6.   Shapira's biography of Ben-Gurion
7. This was indeed a very curious photograph. It suggested that in British-mandated Palestine, even avowed enemies could be made to sit together at the behest of the High Commissioner. And it oozed irony, given the subsequent history of the Mufti, and that notorious photograph of him with Hitler. In all histories of the period, the Mufti and Ben-Gurion are two warships that passed in the night. "Admired by their countrymen," wrote the author Tom Segev, "and soon to become national symbols, Husseini and Ben-Gurion would ultimately lead the country to war. They never met." Was this previously unknown encounter one more opportunity missed?

In her presentation, Shapira attributed no significance whatsoever to the occasion, and both editions of her book simply reproduced the photograph with a caption. In contrast, my tweet of it, retweeted over a hundred times, evoked some enthusiastic interpretations. Examples:
8. This was all very amusing. However, a Palestinian journalist (with the family name of Husseini) saw the photograph, and planted a seed of doubt:
9. Looking closer at the photograph, I could see the problem. Setting aside the improbability that the Mufti would place himself in this position, he didn't look quite right. Yes, the cloak and the headgear are appropriate, but they weren't at all exclusive to the Mufti. Yes, the facial hair is there, but that was also standard grooming. (The Mufti did have white tufts on the chin of his beard, but this could be lost in a photograph, depending on the lighting.) It was the eyes, or more particularly, the bags around them, and the slightly sunken cheek, that seemed anomalous. The Mufti had a rounder and fuller face. You can scan through countless photographs of him, and not see his eyes and cheeks articulated in this way. Here he is after testifying to the Peel Commission in January 1937.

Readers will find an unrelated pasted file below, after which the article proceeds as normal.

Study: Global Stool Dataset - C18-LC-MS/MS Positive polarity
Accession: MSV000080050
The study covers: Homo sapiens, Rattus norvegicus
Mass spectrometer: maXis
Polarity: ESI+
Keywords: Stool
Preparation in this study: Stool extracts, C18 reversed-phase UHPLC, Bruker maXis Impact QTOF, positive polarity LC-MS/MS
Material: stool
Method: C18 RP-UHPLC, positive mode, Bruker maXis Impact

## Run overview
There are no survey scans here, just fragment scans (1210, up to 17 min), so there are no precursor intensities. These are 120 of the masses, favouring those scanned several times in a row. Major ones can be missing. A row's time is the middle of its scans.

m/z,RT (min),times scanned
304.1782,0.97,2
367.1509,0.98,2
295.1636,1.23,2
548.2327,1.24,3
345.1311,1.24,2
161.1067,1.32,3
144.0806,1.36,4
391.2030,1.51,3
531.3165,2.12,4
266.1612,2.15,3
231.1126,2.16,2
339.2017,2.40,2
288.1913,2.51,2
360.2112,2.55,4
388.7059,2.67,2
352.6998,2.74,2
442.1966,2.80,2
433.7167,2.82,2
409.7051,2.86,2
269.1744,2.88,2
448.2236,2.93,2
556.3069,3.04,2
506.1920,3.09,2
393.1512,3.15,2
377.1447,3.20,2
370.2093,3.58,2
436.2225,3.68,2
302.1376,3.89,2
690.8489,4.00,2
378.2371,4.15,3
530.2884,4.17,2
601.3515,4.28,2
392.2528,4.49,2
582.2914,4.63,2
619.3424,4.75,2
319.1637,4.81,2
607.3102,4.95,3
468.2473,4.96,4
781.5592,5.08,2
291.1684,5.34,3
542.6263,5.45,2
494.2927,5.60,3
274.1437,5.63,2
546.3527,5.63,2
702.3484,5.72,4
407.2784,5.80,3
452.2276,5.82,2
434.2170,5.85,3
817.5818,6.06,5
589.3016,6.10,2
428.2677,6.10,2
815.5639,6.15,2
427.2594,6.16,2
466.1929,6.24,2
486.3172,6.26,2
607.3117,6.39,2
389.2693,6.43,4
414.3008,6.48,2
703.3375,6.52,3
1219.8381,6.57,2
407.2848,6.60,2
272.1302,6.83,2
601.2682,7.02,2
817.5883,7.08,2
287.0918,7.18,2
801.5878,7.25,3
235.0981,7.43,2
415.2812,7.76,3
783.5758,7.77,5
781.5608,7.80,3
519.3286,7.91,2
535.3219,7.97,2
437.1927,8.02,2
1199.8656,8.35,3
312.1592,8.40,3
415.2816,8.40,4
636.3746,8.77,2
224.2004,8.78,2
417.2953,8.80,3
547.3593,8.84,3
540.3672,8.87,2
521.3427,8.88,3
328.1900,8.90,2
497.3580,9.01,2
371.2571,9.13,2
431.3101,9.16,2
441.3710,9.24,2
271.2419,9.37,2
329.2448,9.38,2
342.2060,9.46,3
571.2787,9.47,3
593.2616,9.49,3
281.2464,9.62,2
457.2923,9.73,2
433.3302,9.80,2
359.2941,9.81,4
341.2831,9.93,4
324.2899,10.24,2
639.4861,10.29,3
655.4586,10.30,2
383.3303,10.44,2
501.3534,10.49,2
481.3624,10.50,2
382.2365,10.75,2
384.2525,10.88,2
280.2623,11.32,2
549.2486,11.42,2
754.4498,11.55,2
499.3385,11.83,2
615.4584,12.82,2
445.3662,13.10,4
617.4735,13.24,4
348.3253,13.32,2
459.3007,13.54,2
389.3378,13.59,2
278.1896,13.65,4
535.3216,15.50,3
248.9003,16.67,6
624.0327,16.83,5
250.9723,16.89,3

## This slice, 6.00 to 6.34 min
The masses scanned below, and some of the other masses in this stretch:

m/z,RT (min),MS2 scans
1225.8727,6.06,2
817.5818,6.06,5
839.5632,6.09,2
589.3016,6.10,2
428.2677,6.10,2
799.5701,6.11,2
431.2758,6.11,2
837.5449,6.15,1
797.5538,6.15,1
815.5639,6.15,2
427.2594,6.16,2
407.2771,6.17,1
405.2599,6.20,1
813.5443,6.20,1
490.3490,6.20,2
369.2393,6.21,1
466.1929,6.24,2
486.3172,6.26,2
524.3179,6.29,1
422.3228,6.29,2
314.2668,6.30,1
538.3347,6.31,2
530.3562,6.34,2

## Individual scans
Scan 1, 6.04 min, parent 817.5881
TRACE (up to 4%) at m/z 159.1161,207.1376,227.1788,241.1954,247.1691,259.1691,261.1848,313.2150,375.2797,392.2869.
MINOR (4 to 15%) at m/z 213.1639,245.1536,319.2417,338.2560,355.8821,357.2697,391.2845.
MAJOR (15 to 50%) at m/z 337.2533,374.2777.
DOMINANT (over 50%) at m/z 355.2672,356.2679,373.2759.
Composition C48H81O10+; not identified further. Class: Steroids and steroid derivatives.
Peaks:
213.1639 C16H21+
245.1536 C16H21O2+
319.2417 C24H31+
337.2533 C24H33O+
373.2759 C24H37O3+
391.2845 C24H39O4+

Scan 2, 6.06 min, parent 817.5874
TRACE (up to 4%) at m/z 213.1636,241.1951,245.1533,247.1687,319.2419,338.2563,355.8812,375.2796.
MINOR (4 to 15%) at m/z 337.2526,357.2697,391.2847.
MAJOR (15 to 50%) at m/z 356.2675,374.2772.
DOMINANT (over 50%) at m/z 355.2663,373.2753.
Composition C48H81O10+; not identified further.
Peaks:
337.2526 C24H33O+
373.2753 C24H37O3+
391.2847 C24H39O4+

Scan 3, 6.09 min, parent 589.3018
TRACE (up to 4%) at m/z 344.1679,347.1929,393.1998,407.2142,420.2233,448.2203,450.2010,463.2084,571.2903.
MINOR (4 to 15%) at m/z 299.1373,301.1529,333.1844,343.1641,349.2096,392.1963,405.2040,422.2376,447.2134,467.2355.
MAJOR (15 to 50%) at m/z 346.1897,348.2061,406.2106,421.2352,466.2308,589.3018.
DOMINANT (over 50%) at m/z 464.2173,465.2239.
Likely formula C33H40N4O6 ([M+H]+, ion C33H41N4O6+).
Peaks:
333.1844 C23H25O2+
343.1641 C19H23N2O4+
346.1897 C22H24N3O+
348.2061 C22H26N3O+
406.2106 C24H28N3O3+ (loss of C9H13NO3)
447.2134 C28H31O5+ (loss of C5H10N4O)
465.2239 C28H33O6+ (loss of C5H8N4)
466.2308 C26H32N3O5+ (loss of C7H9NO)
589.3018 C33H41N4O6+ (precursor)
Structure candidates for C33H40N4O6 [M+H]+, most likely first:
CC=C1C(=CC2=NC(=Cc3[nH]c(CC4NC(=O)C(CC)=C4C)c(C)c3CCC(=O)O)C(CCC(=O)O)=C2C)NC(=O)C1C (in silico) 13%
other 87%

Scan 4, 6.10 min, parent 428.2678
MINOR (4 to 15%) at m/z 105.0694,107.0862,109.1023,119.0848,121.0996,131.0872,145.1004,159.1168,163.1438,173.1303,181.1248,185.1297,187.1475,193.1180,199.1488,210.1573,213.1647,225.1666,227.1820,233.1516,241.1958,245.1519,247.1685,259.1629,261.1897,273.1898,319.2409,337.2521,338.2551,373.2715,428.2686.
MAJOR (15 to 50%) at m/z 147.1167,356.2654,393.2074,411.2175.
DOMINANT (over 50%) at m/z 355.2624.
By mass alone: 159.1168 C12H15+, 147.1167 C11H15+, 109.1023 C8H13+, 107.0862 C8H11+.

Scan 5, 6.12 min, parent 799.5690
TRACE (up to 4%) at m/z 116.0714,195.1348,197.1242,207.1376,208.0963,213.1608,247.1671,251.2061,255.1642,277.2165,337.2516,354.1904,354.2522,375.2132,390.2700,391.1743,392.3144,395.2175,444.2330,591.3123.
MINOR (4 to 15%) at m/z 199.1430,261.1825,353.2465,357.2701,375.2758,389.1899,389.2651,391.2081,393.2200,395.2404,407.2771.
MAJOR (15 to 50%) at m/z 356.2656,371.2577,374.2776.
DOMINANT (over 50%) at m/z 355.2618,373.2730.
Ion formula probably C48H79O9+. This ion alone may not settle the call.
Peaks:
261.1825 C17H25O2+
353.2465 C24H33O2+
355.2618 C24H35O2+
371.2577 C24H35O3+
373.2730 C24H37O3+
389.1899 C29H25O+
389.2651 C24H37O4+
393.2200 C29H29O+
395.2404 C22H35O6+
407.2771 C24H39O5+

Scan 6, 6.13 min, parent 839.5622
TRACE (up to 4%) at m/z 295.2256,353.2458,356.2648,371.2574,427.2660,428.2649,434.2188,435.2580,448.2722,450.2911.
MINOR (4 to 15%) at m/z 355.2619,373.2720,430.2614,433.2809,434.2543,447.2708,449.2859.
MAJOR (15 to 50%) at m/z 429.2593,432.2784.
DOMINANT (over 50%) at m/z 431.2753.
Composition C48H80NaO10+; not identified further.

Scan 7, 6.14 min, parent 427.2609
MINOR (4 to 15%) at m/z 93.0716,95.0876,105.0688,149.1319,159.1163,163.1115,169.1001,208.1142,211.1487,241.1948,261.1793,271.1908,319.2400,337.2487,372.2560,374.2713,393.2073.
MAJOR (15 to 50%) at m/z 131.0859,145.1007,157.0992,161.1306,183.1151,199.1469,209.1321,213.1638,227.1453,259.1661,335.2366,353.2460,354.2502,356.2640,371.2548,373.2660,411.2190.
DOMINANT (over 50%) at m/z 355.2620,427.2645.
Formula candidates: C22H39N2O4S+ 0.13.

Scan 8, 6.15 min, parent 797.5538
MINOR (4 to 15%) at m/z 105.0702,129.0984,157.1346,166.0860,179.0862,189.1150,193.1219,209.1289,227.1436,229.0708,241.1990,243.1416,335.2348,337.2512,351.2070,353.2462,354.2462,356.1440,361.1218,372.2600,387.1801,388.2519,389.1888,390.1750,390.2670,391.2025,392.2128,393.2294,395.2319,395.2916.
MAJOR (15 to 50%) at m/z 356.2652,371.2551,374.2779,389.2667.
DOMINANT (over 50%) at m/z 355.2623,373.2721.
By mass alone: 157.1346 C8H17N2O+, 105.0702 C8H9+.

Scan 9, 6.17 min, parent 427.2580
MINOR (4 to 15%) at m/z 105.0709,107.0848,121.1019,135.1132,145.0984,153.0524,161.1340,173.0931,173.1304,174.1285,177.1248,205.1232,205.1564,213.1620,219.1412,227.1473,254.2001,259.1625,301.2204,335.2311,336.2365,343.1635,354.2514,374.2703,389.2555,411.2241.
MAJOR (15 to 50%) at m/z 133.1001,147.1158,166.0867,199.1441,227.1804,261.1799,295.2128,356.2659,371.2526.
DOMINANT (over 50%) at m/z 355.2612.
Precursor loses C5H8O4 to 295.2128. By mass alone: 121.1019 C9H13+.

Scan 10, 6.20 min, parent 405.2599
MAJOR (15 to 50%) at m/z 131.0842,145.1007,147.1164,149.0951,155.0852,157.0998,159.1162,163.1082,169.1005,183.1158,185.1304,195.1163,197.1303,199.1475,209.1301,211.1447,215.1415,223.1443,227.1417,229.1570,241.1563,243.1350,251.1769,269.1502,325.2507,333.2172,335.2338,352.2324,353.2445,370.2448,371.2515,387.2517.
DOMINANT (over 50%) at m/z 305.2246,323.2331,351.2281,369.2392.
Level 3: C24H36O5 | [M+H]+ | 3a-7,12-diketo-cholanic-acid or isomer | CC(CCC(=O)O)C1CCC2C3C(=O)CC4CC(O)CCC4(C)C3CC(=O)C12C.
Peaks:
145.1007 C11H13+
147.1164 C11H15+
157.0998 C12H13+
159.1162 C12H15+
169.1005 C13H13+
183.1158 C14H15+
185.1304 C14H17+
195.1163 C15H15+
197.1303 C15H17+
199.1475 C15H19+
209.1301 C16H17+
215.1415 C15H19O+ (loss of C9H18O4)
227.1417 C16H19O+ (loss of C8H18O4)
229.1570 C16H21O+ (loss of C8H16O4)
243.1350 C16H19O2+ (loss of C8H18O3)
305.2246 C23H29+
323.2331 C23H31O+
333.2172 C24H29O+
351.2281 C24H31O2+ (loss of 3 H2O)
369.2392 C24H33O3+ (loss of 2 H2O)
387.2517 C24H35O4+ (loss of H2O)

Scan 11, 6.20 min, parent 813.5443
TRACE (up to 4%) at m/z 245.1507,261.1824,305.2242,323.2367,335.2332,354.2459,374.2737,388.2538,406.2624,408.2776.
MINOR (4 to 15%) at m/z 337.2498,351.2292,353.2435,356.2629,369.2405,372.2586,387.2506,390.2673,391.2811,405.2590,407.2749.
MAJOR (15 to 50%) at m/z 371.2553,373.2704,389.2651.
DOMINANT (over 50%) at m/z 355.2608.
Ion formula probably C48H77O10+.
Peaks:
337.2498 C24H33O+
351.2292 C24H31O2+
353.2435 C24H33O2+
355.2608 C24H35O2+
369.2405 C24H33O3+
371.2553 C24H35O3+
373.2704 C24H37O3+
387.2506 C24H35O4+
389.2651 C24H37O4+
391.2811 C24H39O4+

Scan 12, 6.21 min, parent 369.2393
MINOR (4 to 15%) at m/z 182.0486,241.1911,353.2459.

10.   Grand Mufti
11. Palestine Disturbances. The Grand Mufti. Haj Amin eff. el-Husseini, with attendants, leaving the offices of the Palestine Royal Commission after giving his evidence
Title: Palestine Disturbances. The Grand Mufti. Haj Amin eff. el-Husseini, with attendants, leaving the offices of the Palestine Royal Commission after giving his evidence Creator(s): American Colony (Jerusalem). Photo Dept., photographer Date Created/Published: [1937] Medium: 1 negative : nitrate ; 4 x 5 in.
12. Is this the same man as the one in Anita Shapira's photograph? It started to look doubtful.

So I wrote to Shapira, who is a friend of long standing. She replied by thanking me, and told me that after publication of her book, a retired employee of the Israel State Archives told her that this wasn't the Mufti. She would have to change the caption in any future edition. “Pity,” she added.

In history, as in investments, if it’s too good to be true, it probably is. That’s the story of this photograph, and since I played a supporting role in disseminating it, I feel more than the usual historian’s obligation to set the record straight. As of this moment, this is a photograph of David Ben-Gurion seated alongside an unidentified Muslim dignitary. Feel free to lose interest right here and move on.

But if you are still curious, we now have a mystery man. He must have been of sufficient stature to find himself seated alongside David Ben-Gurion at a public social event. (Public, as evidenced by the presence of a photographer; social, as evidenced by the presence of Paula Ben-Gurion.) Who is he? This is now an open case of historical detective work. Here are the avenues I think worth pursuing.

1. The original photograph, according to Shapira’s caption, is located in the collection of the Ben-Gurion House in Tel Aviv. I’ve written to them in the hope of seeing the original, which may be clearer, and which may carry some other detail that would constitute a clue.

2. Israel has several archives and institutes devoted, in whole or in part, to David Ben-Gurion. They seek to document everything possible about him. To reach them, I’ll be circulating this post.

3. There may be Palestinian historians and archivists to whom this face looks familiar. If you know any, please share this post with them.

I've told Anita Shapira that I'll try to solve this mystery, so that in the next edition of her book, she can make a correct identification. If you have relevant information, leave it here as a comment (or a side comment on a particular image), or contact me directly.
13. Alternative to Mufti?
October 29, 2015